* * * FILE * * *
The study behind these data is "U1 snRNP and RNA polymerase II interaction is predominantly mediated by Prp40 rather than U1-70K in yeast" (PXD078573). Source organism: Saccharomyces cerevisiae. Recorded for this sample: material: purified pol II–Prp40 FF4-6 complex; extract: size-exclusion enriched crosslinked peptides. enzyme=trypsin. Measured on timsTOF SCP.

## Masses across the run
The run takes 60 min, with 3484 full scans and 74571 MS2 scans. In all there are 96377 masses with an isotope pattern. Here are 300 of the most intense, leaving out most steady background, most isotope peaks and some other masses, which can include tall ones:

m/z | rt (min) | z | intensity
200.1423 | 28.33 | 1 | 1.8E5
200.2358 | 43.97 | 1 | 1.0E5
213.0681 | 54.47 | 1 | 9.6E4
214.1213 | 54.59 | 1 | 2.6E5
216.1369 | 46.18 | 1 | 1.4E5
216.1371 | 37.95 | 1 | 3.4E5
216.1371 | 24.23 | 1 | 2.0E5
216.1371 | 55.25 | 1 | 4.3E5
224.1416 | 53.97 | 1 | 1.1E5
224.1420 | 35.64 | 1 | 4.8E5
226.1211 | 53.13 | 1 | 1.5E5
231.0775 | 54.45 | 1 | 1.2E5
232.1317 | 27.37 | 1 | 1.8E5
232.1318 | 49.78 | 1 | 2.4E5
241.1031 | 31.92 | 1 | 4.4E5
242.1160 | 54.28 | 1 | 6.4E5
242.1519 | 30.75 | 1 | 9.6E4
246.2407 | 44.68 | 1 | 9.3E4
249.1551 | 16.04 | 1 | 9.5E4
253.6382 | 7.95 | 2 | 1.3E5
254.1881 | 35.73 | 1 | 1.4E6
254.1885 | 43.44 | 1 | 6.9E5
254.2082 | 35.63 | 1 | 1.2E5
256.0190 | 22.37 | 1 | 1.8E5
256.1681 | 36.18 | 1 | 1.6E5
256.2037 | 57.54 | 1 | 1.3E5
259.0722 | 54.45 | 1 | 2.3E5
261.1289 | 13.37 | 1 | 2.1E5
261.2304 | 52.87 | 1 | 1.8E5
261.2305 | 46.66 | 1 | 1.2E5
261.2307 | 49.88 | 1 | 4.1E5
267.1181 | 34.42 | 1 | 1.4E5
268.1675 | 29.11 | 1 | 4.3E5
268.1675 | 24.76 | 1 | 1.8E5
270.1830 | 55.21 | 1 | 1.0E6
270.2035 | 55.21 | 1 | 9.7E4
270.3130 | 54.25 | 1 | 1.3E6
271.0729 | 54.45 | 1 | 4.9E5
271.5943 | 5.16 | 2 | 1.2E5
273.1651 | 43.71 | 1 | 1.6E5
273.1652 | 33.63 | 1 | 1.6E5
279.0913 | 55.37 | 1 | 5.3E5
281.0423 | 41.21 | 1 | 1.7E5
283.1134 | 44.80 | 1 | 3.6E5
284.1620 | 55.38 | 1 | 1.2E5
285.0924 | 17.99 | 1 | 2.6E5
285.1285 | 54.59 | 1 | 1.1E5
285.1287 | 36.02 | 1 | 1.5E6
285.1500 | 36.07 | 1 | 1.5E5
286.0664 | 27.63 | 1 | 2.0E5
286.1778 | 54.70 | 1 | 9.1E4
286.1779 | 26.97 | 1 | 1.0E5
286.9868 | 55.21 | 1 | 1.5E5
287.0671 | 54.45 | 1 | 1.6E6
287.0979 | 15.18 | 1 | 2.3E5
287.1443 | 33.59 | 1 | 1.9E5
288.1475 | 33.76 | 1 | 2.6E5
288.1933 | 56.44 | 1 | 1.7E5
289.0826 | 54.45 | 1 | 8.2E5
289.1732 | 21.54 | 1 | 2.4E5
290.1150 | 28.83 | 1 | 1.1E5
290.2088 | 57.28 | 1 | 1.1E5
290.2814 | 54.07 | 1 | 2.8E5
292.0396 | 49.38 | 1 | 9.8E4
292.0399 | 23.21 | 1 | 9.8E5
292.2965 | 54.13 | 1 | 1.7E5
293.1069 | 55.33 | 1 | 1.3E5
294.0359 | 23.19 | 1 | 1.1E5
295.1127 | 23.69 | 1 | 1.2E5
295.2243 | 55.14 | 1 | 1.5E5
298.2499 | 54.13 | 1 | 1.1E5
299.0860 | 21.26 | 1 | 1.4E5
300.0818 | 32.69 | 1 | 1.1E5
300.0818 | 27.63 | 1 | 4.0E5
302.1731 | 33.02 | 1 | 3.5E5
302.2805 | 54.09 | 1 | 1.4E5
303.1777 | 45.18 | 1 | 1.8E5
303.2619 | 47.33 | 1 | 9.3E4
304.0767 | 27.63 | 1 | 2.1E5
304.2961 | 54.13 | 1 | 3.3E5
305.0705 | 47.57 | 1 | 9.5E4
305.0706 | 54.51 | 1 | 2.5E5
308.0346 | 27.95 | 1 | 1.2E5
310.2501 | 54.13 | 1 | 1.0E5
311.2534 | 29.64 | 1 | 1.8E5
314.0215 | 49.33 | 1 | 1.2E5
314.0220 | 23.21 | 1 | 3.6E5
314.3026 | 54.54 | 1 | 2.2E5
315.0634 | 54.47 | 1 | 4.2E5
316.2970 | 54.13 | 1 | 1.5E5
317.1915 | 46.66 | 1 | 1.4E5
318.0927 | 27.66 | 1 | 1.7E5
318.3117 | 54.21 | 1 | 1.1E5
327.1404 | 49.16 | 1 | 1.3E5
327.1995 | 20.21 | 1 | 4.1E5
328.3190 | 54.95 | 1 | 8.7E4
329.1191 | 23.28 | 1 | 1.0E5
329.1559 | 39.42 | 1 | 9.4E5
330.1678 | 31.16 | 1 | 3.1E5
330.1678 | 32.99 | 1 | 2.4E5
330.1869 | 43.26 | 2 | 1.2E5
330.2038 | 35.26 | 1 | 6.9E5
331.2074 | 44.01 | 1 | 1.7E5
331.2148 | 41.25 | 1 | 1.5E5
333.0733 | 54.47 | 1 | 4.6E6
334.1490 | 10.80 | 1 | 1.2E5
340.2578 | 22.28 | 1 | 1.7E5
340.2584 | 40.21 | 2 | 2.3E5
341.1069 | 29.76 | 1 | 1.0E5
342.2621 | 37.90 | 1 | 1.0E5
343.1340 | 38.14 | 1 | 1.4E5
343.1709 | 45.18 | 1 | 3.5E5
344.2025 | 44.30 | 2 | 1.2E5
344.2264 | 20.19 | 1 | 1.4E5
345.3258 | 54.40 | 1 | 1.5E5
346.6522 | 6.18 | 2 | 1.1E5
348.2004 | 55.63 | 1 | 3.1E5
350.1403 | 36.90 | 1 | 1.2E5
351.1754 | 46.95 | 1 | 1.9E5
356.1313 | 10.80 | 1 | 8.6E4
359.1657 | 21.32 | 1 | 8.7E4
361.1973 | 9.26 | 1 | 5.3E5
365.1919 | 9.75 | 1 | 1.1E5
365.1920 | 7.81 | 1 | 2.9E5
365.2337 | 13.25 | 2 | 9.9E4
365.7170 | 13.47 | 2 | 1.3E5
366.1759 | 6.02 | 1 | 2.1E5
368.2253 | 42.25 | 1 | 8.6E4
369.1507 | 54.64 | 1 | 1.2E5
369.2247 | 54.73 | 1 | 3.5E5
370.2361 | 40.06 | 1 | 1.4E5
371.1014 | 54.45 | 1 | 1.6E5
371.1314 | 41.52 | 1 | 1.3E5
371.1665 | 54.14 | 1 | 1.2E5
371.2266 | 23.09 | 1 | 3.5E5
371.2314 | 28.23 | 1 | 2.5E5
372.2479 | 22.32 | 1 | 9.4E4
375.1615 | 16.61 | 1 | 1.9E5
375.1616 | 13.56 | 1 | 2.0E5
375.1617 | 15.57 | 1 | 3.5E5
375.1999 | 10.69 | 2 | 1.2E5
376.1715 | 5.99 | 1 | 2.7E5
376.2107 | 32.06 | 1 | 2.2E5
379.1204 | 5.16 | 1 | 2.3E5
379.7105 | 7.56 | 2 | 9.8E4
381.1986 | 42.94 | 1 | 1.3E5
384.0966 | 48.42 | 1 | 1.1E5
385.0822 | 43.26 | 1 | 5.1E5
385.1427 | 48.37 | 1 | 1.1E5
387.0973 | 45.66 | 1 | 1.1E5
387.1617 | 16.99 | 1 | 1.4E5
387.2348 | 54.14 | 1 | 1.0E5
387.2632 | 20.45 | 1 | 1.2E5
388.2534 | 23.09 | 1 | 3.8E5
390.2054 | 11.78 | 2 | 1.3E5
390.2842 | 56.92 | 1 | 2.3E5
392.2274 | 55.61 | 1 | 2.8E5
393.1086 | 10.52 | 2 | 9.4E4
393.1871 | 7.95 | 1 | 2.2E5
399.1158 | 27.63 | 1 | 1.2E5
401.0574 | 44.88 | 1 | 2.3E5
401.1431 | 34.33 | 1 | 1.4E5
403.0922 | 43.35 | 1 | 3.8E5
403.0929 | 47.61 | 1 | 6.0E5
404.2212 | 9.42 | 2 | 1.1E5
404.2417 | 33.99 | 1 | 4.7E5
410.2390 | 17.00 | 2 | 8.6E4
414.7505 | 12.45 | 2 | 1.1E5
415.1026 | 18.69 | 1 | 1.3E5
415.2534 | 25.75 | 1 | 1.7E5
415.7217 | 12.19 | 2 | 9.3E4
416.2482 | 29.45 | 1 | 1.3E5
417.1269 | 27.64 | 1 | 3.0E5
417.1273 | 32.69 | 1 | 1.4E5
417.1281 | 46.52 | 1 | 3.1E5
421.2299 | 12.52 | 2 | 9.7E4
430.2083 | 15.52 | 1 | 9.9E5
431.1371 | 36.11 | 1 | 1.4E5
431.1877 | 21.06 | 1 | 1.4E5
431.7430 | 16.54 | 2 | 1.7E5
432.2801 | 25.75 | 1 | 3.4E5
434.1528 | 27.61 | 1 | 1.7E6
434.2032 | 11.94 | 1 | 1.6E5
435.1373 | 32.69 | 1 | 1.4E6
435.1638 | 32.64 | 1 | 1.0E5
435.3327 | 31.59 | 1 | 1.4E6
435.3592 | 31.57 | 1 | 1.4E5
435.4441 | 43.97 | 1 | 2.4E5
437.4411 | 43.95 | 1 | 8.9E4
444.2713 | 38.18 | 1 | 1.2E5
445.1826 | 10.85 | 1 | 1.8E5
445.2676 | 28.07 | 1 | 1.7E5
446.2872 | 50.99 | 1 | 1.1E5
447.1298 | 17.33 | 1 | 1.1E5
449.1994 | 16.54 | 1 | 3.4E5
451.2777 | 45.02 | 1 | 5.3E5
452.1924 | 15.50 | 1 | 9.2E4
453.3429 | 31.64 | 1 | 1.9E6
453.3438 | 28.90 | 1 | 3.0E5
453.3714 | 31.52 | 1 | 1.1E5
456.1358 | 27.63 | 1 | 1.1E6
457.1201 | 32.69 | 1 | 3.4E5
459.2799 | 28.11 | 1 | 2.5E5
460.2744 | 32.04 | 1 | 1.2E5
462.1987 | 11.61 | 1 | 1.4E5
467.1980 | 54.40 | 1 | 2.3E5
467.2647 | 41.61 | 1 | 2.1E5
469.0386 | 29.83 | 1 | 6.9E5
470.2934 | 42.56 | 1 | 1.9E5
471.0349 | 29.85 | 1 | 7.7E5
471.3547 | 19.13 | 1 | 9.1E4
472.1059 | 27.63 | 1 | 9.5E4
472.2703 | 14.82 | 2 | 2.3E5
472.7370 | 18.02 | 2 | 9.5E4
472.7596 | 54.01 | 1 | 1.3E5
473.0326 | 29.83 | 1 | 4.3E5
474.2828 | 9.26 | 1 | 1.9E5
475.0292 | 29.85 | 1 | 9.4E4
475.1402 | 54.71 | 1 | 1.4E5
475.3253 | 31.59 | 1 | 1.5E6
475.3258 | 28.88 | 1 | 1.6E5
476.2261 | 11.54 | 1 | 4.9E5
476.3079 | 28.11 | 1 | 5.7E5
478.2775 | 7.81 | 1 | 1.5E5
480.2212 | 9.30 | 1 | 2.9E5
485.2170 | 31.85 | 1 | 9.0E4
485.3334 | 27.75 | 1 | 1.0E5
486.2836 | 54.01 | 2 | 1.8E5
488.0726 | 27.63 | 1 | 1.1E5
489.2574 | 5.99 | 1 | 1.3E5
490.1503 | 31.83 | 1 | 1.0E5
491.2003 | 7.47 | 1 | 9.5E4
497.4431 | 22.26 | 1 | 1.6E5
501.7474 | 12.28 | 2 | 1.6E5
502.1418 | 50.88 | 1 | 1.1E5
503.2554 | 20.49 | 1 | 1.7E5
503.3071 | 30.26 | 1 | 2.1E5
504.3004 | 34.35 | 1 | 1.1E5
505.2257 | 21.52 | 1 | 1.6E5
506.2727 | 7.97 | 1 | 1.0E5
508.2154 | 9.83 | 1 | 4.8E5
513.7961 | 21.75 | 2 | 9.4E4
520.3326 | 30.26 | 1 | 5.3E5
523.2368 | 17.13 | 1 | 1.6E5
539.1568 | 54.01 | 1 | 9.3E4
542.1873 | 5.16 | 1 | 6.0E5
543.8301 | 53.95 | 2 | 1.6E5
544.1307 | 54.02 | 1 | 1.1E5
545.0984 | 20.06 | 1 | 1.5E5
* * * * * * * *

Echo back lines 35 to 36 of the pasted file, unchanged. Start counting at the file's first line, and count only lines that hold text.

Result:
261.2307 | 49.88 | 1 | 4.1E5
267.1181 | 34.42 | 1 | 1.4E5